• Great answer “Whatever it takes”

  9. Ha! Hahahahahaha. And ha again. My first draft took me 2 1/2 years! Everybody works at their own pace and everyone has other things in their lives that often have to come before writing. You just get it done when you can.

  10. I think a writer can take measures to make their process more efficient, and there is also a certain merit to getting lost in the moment and letting the words flow for the first draft. That being said, we all draft at different speeds. My ultimate goal is to be able to pull of a 80k draft in four months which will entail writing 1k a day five days a week. Considering my first novel is taking me around three years to bring through as many drafts, I have my work cut out for me. Also, I think about how I tend to work on two things at once which also impedes my overall progress. Besides, a lot of folks who whip drafts out left and right don’t go back and tweak them very much and it shows. We all find our own paths. Oh how well I know that, especially after teaching the writing process for years to students and now as an editor. As a writer, all of the “rules” don’t hold sway as I need to figure out how my process is unique and how it’s also similar to others.

  11. I write a slow first draft and go much quicker on the revision these days. So, I say how long it takes is now long it takes. Every writer has her/his own process. Don’t let someone else’s muck up yours. You’re good. You’ve got this.

  12. Emma Adams

    I think every writer has their own pace! My first novel took me 10 years, my second took a year, and my third took 7 months. Since then I’ve been fast drafting a book every 2-3 months, but that doesn’t take into account all the pre-planning – and revisions take much longer! It’s different for everyone. πŸ™‚

  13. I laughed, too. 3 months? If I ever wrote a novel in three months I’d look in the mirror and kiss myself. It took me two years to get my current novel together and the one before that took me one year. I think it depends on a number of things. Every novel is different. But I don’t think you should worry about it. As long as you get a novel done, no matter how long it takes, that’s what matters.

  14. Three months!? More like three years. First drafts me forever to write. Each new projects takes less time than the last, but they still take much longer than three months.

  15. LOL, you will notice that quote was by a least a 30 year veteran of writing successful books, as well as working with TV shows and movies. I think it can be done in three months, but I do not think it is the rule. I think every writer is different. Is it something we all wish we could do, oh yeah, but do we? I say the majority probably not. It is a goal to work toward, and a great one, if it is you only source of income. I think with time and many ms. behind me I might get there, but not yet.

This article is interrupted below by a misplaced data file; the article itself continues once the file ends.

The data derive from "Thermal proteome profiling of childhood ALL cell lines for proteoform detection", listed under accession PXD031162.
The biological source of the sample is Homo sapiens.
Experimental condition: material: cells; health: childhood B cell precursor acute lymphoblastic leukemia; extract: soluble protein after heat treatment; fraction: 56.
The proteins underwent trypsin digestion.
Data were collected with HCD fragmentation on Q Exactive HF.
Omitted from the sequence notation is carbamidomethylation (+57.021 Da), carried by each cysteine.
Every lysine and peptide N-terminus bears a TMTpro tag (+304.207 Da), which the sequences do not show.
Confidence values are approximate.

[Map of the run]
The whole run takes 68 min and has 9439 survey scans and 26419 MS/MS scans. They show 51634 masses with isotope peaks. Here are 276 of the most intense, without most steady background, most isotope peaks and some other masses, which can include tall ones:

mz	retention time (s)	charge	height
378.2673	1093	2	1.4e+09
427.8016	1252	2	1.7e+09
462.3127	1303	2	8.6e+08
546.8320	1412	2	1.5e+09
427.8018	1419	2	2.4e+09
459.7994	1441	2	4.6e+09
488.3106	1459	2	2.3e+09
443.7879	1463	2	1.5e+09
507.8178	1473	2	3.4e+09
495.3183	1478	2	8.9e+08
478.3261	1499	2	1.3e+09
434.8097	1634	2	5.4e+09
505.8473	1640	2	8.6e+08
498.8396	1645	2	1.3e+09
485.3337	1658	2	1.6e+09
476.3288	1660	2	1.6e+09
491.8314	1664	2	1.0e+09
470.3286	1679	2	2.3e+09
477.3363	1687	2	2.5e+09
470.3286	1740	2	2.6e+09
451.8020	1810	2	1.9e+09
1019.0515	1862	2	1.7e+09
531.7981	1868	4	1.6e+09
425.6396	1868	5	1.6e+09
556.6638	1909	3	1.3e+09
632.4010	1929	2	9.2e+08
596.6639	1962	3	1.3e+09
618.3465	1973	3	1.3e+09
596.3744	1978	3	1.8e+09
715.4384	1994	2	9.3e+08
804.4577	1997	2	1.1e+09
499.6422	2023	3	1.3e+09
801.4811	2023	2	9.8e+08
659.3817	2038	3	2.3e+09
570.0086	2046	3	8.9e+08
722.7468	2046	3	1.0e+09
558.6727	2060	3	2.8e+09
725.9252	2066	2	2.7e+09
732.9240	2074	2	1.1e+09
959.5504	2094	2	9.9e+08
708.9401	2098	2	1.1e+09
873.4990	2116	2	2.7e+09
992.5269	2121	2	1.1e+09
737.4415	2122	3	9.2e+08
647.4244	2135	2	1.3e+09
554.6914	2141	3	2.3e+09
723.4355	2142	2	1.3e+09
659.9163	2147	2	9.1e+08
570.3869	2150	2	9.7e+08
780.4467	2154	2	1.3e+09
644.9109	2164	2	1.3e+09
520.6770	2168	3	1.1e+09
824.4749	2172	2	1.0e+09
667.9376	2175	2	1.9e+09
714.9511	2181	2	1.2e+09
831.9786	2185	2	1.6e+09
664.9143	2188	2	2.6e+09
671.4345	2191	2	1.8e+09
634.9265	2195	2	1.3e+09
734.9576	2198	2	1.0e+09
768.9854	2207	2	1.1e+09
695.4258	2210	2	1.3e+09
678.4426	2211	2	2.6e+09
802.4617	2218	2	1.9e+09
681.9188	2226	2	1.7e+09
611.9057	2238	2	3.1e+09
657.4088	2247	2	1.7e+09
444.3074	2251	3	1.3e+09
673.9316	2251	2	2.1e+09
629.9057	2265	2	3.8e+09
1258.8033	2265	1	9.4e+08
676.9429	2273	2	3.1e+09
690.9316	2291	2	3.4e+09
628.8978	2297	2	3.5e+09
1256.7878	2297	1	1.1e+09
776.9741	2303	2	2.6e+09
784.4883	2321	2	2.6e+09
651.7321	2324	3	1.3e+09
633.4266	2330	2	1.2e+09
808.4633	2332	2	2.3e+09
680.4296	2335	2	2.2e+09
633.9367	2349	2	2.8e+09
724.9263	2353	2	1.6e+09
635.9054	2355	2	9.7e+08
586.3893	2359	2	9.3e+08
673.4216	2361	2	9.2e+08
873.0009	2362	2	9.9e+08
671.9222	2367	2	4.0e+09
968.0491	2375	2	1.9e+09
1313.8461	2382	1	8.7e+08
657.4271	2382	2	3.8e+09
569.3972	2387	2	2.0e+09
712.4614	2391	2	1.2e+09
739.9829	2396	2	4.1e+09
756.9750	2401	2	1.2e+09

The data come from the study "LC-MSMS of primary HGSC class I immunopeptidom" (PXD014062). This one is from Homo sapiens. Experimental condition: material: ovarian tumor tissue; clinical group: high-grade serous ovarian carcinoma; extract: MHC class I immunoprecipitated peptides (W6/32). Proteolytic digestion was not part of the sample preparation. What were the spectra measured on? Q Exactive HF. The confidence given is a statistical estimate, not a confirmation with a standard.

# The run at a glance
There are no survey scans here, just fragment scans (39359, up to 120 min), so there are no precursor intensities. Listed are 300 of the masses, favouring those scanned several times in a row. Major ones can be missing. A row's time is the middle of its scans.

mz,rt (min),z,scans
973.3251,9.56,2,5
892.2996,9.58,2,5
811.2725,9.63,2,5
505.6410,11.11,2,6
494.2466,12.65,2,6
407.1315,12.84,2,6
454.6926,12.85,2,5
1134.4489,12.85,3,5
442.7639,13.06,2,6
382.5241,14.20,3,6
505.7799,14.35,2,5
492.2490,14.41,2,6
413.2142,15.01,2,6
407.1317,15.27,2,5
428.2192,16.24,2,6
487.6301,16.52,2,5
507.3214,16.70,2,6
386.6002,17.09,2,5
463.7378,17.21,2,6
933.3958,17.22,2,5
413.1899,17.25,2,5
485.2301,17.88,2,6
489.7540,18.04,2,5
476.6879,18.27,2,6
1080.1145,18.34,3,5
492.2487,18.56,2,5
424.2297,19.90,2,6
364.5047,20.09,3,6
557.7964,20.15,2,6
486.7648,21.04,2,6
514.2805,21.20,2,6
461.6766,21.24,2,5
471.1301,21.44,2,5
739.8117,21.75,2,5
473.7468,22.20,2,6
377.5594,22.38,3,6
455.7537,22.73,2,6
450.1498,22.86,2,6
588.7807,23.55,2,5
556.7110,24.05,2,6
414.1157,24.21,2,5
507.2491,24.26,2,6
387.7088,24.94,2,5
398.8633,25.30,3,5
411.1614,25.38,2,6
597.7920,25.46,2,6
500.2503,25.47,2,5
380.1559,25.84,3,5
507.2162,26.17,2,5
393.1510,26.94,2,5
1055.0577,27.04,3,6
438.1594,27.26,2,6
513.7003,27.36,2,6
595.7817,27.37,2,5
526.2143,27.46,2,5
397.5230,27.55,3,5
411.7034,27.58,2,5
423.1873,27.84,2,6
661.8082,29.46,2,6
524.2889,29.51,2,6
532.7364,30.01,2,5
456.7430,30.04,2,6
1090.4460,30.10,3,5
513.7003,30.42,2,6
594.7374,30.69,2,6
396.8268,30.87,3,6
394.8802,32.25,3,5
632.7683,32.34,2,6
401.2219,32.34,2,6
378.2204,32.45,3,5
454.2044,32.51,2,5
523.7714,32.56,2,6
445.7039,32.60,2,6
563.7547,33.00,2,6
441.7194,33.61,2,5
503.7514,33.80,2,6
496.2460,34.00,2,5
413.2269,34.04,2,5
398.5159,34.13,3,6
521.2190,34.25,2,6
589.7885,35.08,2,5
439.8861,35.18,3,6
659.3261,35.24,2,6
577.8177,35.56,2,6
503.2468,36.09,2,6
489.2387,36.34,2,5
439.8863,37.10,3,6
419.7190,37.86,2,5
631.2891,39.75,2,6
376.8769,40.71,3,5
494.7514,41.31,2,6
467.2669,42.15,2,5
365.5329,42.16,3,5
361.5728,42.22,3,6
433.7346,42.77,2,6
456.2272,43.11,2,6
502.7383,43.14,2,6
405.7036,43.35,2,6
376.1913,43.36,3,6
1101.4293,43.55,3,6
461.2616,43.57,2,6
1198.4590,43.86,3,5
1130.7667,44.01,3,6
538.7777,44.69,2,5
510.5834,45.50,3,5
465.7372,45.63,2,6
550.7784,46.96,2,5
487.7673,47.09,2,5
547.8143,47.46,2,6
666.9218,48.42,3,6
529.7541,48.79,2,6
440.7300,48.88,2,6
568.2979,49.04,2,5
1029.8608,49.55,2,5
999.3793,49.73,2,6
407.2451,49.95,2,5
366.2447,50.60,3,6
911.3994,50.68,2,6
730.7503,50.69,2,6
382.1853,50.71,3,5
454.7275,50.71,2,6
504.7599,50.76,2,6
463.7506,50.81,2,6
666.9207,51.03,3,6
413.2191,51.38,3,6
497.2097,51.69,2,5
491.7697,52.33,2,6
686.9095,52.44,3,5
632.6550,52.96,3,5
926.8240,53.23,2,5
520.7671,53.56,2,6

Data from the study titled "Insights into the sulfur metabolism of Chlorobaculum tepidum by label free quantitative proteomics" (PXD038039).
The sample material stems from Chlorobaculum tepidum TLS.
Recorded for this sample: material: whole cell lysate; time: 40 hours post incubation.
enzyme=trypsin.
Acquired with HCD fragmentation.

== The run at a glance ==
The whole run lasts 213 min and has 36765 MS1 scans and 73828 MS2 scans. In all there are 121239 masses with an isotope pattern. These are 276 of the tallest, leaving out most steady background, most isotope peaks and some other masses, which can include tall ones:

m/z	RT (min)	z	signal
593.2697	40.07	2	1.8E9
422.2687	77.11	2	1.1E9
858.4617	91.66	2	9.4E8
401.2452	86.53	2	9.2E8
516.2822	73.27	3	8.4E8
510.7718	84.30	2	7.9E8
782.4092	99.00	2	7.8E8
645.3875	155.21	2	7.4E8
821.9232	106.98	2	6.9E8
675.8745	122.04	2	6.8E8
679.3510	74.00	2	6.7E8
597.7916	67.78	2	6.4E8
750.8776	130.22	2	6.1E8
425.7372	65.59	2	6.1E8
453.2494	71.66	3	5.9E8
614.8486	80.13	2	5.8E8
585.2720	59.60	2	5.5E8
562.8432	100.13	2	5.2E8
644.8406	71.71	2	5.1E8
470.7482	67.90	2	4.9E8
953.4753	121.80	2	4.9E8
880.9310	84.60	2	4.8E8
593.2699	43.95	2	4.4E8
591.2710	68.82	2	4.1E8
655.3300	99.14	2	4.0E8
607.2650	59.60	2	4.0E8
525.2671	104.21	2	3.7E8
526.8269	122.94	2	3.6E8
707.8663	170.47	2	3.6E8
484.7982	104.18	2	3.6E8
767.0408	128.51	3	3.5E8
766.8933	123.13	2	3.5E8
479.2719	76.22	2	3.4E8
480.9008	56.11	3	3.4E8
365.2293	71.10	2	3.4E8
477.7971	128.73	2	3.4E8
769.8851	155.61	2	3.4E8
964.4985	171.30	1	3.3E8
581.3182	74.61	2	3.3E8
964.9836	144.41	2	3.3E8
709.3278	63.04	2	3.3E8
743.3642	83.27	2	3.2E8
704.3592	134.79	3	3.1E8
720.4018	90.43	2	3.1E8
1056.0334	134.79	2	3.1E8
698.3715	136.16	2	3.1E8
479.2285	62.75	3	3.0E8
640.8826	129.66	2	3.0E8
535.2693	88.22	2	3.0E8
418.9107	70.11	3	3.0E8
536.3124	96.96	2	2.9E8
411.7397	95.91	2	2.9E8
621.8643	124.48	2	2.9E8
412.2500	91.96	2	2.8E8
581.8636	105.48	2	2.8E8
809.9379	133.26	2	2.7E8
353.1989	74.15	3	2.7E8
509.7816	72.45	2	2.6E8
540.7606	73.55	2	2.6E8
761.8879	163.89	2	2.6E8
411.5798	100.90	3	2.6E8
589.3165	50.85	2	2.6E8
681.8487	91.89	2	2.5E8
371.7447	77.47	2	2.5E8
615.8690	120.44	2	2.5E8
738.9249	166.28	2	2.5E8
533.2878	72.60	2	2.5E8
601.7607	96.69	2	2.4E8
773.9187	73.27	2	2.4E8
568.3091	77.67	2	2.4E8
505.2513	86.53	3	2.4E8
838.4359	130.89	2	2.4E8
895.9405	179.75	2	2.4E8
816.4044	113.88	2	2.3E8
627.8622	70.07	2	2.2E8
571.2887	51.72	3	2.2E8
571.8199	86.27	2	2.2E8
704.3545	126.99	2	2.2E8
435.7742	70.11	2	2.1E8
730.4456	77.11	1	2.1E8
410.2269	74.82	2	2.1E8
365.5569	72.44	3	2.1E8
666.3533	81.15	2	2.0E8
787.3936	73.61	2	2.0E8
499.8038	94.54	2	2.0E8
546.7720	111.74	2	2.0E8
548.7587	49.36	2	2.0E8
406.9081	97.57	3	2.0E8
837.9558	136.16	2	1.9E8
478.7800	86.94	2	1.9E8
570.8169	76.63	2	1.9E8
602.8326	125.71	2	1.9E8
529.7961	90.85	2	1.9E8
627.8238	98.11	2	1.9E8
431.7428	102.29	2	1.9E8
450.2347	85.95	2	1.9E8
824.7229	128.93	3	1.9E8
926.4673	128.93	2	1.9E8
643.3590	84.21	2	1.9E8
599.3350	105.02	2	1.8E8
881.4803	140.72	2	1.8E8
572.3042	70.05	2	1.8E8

I am still working on my first draft. I have projected early 2015, but I am beginning to think that may have been wishful thinking on my part.

    Juneta at Writer’s Gambit

  16. *snirk* Three months? Granted each book I write generally takes less time than the last, but I think I need that long just to work out the trickier aspects of a plot. A year, maybe two, seems normal to me for everyone who doesn’t already have a substantial list of books to their name.

  17. I’d never read this “rule” before and I hope it isn’t rock solid! I spent a year on my latest ms. I finished my debut novel so quickly I thought it would always be that way. Not so much LOL. I agree with others that “whatever it takes” is the best rule as far as I can see.

  18. Take whatever time you need. I have learned a good lesson on this, my third manuscript. I let my crit group read it as I wrote the first draft. Talk about confusing–their brainstorming was too good making me wonder about all the possibilities for the story. Sheesh…Next first draft will be the bare bones so I’ll have a better grip on the plot and characters before my buddies start planning other endings and characters!